Credits: Jorge Gonzalez (writer), Jim Cheung (penciler), Andrew Pepoy (inker), Chris Eliopoulos & Virtual Calligraphy (letters), Kevin Somers (colors)
Summary: Maverick begins to succumb to the Legacy Virus, but Elena Ivanova uses her psychic powers to keep him alive. After going into cardiac arrest, he explodes with energy and begins to feel the virus go into remission. They’re soon attacked by Sickle and Hammer, agents of Russian mobster Ivan "the Terrible" Pushkin. They escape to the home of Maverick’s friend, and technology supplier, Isabel Ferguson. While Maverick has a phone conversation with Chris Bradley, Pushkin and his men invade Isabel’s home.
Continuity Notes: Elena Ivanova is the woman from the Maverick one-shot; the Larry Hama character obsessed with killing Sabretooth in retaliation for her mother’s death. Chris Bradley is the mutant teen with the Legacy Virus Maverick met in Unlimited #15. While near-death, Maverick has a vision of a woman named Ginetta, wearing a wedding dress. Maverick, who claims that Weapon X experiments might be responsible for his remission, has not only regained his energy absorption powers, but has also developed new ones. He can melt objects by touching them, punch with super strength, and shoot concussive force if he’s absorbed enough energy.
Review: It’s 1997, and you know what the kids want. A spin-off starring a long-ignored character from Jim Lee’s X-Men run -- Maverick, the secret agent who wears bright yellow body armor. Due to Maverick’s past with Wolverine he became a de facto character for Larry Hama, who wrote the original Maverick one-shot, to handle. However, editor Kelly Corvese seemed to be under the impression that only Howard Mackie and Jorge Gonzalez could write his books, so the most obvious choice wasn’t given the job. He could’ve flipped a coin and chosen Mackie, though, so I guess we should be thankful Gonzalez was hired.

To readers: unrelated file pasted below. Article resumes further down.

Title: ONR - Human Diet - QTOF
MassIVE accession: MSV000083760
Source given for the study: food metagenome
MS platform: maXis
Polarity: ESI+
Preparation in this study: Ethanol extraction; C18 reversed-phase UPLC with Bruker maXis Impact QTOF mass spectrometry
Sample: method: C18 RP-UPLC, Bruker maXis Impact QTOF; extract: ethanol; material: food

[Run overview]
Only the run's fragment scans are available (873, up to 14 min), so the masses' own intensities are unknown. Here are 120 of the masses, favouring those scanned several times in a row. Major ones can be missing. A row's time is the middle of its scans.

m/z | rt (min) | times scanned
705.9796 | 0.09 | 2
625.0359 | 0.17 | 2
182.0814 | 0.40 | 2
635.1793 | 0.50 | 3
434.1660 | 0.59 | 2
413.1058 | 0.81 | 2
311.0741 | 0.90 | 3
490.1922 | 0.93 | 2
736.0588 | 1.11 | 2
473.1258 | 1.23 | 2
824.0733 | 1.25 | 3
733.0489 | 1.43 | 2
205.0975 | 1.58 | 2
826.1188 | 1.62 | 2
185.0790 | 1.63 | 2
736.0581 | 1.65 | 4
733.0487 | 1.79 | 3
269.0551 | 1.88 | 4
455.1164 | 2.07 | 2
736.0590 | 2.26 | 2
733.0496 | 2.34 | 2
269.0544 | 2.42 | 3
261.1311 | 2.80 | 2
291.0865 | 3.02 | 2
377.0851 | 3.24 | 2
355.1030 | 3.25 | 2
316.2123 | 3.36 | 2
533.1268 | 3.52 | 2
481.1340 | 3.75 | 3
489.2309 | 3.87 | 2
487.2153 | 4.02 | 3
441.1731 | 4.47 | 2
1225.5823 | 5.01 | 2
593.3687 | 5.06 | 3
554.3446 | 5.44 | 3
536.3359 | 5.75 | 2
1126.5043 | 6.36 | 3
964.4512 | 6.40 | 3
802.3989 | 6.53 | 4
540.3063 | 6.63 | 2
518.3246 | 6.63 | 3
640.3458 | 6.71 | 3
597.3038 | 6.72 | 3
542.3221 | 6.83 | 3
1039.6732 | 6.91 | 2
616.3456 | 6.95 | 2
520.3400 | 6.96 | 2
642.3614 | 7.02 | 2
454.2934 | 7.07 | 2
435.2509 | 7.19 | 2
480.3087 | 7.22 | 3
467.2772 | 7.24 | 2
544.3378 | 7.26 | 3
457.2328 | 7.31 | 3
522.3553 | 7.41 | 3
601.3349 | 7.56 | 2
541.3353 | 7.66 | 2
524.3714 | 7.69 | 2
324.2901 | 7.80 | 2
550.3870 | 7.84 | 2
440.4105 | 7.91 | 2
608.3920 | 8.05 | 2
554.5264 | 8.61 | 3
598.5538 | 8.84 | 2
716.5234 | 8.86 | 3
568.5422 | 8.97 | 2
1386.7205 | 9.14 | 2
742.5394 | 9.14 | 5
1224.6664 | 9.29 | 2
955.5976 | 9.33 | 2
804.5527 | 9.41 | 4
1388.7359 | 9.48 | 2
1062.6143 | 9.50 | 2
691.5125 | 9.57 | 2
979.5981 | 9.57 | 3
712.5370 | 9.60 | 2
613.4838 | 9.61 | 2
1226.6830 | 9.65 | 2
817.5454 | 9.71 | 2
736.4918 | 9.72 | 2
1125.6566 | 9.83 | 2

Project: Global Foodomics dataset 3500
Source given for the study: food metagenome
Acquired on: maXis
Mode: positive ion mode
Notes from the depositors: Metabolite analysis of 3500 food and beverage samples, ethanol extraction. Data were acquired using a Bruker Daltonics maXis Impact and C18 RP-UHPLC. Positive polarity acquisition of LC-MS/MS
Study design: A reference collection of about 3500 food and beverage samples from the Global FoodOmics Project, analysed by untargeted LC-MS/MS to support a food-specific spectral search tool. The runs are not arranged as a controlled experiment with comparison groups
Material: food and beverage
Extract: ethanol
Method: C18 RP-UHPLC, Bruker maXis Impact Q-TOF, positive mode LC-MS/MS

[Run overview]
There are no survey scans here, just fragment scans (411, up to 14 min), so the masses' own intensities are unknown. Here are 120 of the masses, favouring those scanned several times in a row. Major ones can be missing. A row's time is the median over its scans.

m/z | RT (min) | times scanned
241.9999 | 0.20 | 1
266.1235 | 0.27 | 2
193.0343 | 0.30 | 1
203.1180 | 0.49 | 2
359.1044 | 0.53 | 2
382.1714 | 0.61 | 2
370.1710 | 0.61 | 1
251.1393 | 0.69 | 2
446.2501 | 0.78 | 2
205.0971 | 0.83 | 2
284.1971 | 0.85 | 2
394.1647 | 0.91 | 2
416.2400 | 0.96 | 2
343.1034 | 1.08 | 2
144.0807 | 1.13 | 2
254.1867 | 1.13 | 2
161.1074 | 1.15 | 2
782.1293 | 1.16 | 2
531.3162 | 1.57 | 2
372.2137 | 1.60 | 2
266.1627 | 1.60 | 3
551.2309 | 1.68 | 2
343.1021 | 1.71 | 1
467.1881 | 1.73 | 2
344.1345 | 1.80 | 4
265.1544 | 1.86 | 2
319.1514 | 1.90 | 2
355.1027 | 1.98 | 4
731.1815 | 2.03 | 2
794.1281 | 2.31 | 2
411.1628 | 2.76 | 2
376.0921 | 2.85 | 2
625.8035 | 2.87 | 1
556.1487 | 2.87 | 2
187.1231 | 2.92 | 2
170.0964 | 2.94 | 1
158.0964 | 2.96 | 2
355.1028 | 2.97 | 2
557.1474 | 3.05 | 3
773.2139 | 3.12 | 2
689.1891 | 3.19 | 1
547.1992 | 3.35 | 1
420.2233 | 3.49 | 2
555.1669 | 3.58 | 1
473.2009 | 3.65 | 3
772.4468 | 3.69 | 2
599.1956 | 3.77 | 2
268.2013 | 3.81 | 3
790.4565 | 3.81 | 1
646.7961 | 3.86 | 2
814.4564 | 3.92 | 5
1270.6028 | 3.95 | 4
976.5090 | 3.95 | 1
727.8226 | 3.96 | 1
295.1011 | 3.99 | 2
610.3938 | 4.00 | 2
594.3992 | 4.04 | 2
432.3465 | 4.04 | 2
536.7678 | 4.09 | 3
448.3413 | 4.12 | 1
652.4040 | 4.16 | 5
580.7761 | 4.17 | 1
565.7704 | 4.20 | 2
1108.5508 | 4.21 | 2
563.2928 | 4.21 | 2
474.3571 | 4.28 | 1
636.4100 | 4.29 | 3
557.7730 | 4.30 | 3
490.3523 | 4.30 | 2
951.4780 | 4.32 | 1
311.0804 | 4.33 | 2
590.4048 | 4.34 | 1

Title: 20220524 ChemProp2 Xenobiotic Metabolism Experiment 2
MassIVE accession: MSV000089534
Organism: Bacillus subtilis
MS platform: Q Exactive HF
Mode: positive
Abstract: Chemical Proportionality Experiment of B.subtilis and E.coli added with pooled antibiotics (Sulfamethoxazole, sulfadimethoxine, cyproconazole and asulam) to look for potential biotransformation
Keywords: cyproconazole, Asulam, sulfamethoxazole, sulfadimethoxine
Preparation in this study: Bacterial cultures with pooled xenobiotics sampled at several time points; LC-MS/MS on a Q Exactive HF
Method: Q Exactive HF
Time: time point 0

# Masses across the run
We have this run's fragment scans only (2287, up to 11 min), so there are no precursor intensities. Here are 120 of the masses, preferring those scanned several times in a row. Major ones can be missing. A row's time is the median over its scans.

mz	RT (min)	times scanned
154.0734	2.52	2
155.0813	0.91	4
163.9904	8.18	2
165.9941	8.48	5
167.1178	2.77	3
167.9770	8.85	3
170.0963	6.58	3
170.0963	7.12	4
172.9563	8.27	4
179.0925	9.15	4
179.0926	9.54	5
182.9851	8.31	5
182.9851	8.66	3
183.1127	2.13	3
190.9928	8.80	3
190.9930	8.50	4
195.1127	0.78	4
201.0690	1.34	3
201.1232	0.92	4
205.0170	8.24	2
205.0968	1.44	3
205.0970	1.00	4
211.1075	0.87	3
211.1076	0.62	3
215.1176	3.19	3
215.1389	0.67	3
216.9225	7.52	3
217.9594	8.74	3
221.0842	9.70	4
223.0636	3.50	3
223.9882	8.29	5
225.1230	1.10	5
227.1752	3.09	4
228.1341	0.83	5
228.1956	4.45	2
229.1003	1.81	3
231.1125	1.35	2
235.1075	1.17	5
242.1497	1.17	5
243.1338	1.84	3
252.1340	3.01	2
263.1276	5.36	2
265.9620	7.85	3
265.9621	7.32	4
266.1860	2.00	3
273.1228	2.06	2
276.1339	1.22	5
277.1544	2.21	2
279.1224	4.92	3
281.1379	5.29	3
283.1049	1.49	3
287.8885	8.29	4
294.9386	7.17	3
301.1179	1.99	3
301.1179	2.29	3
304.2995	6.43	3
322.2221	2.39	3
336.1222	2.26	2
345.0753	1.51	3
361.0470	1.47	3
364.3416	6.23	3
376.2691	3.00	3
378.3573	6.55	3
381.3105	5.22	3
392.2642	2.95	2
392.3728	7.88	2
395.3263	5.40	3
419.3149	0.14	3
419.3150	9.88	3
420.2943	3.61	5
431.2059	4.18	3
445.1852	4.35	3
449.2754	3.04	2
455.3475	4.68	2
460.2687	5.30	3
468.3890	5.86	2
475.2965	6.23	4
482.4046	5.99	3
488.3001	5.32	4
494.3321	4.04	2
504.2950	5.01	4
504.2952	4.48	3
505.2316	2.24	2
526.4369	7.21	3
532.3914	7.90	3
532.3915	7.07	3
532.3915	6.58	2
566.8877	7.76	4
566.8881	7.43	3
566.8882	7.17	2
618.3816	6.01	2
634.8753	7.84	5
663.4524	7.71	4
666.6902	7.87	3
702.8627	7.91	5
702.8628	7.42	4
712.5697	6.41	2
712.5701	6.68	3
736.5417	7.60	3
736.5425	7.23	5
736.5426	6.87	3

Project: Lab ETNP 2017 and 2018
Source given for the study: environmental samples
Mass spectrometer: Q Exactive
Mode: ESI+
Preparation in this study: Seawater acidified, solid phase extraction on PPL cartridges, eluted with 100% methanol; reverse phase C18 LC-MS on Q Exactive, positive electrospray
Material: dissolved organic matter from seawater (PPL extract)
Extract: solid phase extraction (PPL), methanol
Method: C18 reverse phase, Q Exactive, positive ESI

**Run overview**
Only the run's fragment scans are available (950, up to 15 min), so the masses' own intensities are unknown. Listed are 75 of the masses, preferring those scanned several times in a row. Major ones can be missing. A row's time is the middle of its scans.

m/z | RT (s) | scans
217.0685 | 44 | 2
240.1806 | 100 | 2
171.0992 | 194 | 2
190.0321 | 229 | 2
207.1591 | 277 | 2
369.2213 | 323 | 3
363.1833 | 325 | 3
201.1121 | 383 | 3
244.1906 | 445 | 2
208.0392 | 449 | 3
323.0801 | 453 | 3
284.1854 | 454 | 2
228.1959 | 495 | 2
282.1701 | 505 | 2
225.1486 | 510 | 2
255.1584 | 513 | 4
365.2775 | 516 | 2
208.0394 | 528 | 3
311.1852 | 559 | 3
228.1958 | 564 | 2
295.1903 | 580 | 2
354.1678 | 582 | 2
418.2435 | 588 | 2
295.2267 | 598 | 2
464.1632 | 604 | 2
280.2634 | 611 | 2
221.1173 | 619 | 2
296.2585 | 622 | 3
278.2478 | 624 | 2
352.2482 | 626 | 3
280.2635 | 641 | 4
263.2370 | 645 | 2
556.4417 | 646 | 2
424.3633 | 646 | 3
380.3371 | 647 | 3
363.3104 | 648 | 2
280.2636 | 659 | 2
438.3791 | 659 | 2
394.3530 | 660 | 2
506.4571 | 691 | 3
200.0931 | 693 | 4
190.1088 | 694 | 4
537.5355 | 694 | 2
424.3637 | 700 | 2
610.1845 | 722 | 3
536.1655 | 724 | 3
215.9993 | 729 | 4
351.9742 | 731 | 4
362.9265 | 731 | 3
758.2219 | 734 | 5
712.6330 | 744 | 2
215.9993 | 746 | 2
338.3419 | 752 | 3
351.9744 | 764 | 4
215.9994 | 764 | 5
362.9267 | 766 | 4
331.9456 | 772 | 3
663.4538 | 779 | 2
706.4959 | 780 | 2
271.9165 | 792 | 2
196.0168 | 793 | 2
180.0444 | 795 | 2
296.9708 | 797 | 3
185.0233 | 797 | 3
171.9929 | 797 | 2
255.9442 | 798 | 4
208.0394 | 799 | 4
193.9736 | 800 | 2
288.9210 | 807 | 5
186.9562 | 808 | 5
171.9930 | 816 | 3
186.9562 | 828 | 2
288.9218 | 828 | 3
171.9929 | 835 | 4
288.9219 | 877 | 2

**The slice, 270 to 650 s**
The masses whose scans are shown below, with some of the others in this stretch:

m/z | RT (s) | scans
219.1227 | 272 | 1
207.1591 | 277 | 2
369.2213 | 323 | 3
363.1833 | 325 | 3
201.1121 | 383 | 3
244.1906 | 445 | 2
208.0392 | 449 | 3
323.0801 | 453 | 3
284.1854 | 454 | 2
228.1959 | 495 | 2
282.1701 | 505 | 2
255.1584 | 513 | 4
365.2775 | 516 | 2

Gonzalez seems to be going for a James Bond riff (the story’s dedicated to Ian Fleming), so it’s odd that he not only revives Maverick’s powers, but even gives him new ones. A really cool secret agent wouldn’t need super powers, and since Maverick has never actually used his powers in his previous appearances, it’s not as if he’s closely associated with mutant abilities anyway. However, I do understand why Gonzalez has Maverick go into remission, even if the scene is a little clumsy, since he’s a lot less credible as an action lead if he’s terminally ill. The Legacy Virus is what connects Maverick to Chris Bradley, and Maverick has no idea how to tell him that he’s now in remission. It’s kind of a cowardly move on Maverick’s part, although it seems to go along with what little we know of him so far. Initially a generic tough guy, Maverick turned into a self-pitying crybaby after his Legacy Virus infection, so maybe Gonzalez is trying to make an intentional point about his character here. Gonzalez also introduces the idea that Maverick feels he’s undeserving of a second chance after the actions of his past, which is one way to tie human emotions on to the rather cheap “remission” copout.
If 1997 was an odd time for a Maverick ongoing, it was certainly a strange time to introduce Russian villains named Hammer and Sickle. They’re working for the mafia and not any Communists (as far as we know), but they’re still rather ridiculous. Maverick’s also fought Omega Red on more than one occasion by this point, which is probably more than enough reason to lay off the Russians a bit. As weak as the villains are, and as stilted as Gonzalez’s script can be, this is a decent start for a new series. The relationships between the characters are clear, past continuity is used logically, and Gonzalez keeps things moving. By the end of the first issue, Maverick’s out of his deathbed, practicing his new powers, and working on his second encounter with the arc’s villains. No decompression here. Jim Cheung’s somewhat abstract artwork looks nice, as he brings a lot of energy to the pages and gives Maverick a stylized look that works without any Jim Lee influence.